Journal News reporter Heather Salerno reported on the many other obstacles that face women under 40 when they’re diagnosed with breast cancer, as part of our ongoing coverage for Breast Cancer Awareness Month. Here’s the story as it appeared in print:

In June 2007, just a month after being diagnosed with stage 2 breast cancer, Cortlandt Manor’s Sue Andersen was sitting poolside in Las Vegas at her best friend’s bachelorette party.

Only 37 and the mother of two small children, Andersen had lost all of her hair during her first two rounds of chemotherapy. But she felt well enough to make the trip, and the celebration allowed her to briefly take her mind off her illness.

So on one 100-degree day, Andersen ditched her wig back in the hotel room and wrapped a bandanna around her bald head. To show their support, her group of pals donned scarves, too, a move that attracted some attention around the pool.

Breast cancer survivors, from left, Lauren Novotny of Dobbs Ferry, Kelly Thomas of Nyack, Sue Andersen of Cortlandt Manor and Pam Tole of Yorktown. All were diagnosed with the illness in their 30s. ( Xavier Mascareñas / The Journal News)

Breast cancer survivors, from left, Lauren Novotny of Dobbs Ferry, Kelly Thomas of Nyack, Sue Andersen of Cortlandt Manor and Pam Tole of Yorktown. All were diagnosed with the illness in their 30s. ( Xavier Mascareñas / The Journal News)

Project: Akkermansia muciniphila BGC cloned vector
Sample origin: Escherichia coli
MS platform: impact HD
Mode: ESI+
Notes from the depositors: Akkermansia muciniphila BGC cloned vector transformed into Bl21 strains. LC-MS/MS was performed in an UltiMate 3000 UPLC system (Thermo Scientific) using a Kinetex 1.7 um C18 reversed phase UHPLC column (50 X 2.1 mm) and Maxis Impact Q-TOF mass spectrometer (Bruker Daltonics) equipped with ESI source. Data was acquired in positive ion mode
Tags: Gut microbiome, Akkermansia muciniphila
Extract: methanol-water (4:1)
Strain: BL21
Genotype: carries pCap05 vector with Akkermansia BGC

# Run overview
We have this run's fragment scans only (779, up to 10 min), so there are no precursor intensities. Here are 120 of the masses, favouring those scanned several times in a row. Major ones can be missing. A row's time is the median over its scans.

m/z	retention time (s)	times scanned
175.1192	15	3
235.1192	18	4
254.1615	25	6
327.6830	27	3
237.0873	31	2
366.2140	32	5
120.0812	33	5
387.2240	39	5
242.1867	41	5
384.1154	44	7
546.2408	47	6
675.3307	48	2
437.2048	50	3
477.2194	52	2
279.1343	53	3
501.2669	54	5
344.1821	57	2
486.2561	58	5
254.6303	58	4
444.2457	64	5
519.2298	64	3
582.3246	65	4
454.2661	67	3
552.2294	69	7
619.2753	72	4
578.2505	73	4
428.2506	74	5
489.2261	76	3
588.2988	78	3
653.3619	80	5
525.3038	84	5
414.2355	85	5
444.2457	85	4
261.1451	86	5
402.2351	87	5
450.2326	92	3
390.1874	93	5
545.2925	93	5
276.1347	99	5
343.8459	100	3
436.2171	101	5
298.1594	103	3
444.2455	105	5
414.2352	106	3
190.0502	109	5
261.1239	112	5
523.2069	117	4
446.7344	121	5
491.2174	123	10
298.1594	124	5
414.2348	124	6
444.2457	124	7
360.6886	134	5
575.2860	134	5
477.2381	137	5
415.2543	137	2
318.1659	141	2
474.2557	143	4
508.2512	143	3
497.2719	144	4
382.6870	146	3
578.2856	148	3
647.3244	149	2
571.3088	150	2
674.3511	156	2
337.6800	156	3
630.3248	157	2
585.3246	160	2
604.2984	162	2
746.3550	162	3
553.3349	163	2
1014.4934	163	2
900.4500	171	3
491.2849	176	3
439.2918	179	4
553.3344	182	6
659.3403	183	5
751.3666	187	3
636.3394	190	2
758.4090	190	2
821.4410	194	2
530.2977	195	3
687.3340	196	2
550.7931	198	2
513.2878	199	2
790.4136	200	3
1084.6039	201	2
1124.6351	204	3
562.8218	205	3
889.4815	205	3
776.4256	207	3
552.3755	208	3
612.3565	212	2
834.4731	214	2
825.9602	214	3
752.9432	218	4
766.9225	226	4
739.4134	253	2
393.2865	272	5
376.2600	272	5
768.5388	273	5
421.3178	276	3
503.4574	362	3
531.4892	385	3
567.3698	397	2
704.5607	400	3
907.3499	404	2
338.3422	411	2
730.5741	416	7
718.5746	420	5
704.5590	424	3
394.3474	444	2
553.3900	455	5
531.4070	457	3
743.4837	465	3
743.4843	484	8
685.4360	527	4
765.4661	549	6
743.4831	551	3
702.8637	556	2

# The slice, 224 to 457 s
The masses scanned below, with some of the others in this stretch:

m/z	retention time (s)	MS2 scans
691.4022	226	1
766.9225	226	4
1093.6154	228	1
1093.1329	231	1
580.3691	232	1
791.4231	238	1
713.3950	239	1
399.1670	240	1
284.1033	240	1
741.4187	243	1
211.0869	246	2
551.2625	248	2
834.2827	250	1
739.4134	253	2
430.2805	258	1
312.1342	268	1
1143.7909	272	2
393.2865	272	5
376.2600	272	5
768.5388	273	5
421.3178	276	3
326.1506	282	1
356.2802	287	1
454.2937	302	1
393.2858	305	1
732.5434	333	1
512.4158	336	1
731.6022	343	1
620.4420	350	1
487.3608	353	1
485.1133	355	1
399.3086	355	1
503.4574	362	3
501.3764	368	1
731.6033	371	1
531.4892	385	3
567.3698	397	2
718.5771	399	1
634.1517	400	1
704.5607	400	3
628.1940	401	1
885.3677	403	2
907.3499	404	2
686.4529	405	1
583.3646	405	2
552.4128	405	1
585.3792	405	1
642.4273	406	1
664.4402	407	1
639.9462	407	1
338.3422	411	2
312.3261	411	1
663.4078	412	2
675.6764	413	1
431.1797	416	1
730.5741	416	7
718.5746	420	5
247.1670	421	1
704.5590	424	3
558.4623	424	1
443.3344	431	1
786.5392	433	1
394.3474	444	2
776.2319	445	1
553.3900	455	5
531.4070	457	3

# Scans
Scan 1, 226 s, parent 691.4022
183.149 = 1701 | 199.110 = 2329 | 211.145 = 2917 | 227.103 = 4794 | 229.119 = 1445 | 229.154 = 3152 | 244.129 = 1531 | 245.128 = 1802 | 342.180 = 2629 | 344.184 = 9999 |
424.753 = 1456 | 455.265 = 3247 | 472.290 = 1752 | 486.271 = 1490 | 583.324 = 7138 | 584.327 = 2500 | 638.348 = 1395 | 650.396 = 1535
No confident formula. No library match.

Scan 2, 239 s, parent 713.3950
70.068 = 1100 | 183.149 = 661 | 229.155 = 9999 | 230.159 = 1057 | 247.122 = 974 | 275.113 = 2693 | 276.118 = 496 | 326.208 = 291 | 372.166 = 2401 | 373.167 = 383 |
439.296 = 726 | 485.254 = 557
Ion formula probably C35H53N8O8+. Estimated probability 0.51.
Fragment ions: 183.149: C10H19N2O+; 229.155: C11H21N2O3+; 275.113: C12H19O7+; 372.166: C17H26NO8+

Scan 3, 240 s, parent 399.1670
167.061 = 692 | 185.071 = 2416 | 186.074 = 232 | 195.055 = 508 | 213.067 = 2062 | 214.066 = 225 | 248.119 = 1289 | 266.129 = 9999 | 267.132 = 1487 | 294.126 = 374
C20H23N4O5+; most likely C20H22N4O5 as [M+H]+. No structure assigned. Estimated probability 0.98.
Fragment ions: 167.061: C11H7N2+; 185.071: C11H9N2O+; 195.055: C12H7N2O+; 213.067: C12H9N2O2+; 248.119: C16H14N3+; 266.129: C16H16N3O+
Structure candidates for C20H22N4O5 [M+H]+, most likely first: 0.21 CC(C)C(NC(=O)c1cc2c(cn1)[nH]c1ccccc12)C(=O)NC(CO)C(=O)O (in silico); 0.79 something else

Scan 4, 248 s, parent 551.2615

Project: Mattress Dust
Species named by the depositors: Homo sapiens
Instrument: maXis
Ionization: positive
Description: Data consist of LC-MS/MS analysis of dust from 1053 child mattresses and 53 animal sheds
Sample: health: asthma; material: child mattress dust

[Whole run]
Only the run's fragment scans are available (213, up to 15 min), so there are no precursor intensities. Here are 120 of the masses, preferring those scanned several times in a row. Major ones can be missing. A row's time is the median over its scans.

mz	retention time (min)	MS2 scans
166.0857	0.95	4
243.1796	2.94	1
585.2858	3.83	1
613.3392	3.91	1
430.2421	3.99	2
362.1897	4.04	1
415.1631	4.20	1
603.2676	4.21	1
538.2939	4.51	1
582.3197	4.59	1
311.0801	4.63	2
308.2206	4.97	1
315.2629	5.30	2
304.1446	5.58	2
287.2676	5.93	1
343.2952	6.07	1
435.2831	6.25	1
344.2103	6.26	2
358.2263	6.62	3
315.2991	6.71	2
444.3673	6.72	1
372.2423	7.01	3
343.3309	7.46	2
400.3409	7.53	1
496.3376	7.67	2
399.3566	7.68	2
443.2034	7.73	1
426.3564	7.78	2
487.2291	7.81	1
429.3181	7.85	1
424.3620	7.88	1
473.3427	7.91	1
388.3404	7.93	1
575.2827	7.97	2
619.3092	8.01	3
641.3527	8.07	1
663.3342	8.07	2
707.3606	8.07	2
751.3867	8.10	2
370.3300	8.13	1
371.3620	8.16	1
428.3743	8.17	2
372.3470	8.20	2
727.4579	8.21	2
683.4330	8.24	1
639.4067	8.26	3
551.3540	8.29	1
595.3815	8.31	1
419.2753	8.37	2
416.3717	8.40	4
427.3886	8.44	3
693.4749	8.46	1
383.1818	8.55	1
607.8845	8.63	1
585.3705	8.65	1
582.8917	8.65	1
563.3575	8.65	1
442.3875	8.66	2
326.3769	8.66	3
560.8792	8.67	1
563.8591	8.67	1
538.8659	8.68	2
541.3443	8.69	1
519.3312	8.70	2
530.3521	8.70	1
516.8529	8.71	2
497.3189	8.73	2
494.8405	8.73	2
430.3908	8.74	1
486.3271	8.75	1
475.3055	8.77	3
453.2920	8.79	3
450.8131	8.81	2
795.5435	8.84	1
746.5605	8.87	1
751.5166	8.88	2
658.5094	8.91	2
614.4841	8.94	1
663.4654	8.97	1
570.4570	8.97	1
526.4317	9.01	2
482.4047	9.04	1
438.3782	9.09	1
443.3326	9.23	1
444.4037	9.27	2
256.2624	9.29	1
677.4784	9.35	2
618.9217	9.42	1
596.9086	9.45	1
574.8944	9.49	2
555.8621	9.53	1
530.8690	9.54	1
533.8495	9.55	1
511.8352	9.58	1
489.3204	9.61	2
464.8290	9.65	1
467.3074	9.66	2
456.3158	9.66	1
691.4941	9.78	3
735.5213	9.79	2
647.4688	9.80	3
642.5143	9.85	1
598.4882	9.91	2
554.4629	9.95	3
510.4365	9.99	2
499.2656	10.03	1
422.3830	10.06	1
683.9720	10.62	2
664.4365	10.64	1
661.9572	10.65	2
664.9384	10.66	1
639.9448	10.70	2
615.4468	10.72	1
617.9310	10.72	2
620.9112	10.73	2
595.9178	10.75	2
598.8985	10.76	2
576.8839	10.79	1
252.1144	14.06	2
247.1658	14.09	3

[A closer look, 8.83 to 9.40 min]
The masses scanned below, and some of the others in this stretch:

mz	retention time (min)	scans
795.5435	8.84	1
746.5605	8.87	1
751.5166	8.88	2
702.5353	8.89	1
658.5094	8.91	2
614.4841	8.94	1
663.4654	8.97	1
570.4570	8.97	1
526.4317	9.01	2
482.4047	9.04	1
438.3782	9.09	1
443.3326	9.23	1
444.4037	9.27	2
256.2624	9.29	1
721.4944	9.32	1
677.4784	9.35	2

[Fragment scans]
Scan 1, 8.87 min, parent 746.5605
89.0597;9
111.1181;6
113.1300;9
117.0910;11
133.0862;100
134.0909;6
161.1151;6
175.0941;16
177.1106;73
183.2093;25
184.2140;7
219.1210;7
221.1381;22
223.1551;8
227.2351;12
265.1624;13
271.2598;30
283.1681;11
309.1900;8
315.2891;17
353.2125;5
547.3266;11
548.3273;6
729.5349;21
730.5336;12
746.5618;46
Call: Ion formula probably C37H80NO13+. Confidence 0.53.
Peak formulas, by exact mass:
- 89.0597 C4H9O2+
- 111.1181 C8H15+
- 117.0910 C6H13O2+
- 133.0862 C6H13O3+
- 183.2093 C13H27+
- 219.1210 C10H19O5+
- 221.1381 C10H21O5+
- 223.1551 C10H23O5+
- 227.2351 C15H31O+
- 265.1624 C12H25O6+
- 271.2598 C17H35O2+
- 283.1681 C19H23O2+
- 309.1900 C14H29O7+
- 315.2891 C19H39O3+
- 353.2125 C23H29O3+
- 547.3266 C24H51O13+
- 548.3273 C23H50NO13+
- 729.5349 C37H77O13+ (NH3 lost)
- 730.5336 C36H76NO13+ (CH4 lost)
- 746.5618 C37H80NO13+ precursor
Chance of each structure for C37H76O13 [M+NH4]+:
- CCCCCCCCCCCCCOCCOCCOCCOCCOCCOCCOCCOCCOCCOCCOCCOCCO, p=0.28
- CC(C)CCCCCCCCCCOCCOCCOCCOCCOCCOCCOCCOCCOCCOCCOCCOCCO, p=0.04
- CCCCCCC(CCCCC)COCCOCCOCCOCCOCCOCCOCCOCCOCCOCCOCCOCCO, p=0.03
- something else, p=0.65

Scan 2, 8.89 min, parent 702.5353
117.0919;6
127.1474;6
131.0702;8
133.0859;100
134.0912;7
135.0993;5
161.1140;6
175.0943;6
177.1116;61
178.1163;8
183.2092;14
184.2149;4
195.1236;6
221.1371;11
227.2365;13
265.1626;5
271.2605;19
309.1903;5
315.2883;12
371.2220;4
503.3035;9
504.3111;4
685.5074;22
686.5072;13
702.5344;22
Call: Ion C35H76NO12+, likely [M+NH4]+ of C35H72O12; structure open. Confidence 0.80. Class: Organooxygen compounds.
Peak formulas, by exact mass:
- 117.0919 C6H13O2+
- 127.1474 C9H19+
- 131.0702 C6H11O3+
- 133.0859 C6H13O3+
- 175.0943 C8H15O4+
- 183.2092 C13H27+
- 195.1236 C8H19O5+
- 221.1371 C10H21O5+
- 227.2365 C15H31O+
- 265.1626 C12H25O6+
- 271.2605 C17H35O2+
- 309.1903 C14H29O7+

“The guys at the bar said, ‘What’s up with the bandanna?’ And my friends said, ‘Sue has breast cancer,’” recalls Andersen. “They said, ‘Come on, what’s the real story?’ They didn’t believe us because I was too young.”

Unfortunately, that perception — young women don’t get breast cancer — is all too common. The disease is still relatively rare among those in their teens, 20s or 30s: Most cases are in women over 50, with a median age of 61. But the numbers are significant.

About 5 percent to 6 percent of all breast cancer cases occur in women under 40 in the United States. And there are more than 250,000 breast cancer survivors in this country who were diagnosed at age 40 and under, according to the Young Survival Coalition and the Susan G. Komen for the Cure Advocacy Alliance. Even more alarming — when compared to those in their 50s and beyond, young women typically have a more aggressive form of the disease and a lower survival rate.

And while getting breast cancer is devastating at any age, younger women face a number of unique obstacles that compound an already heartbreaking diagnosis.

Those who are single wonder how to bring the “C-word” up on a date, or how they’ll pay their bills if they take time off work to recover. Young mothers are dealing with cancer while caring for their little ones — and praying that their children won’t have to grow up without them. And all face a possible loss of fertility, prompting fears that they may never have biological children, or be able to add to their family.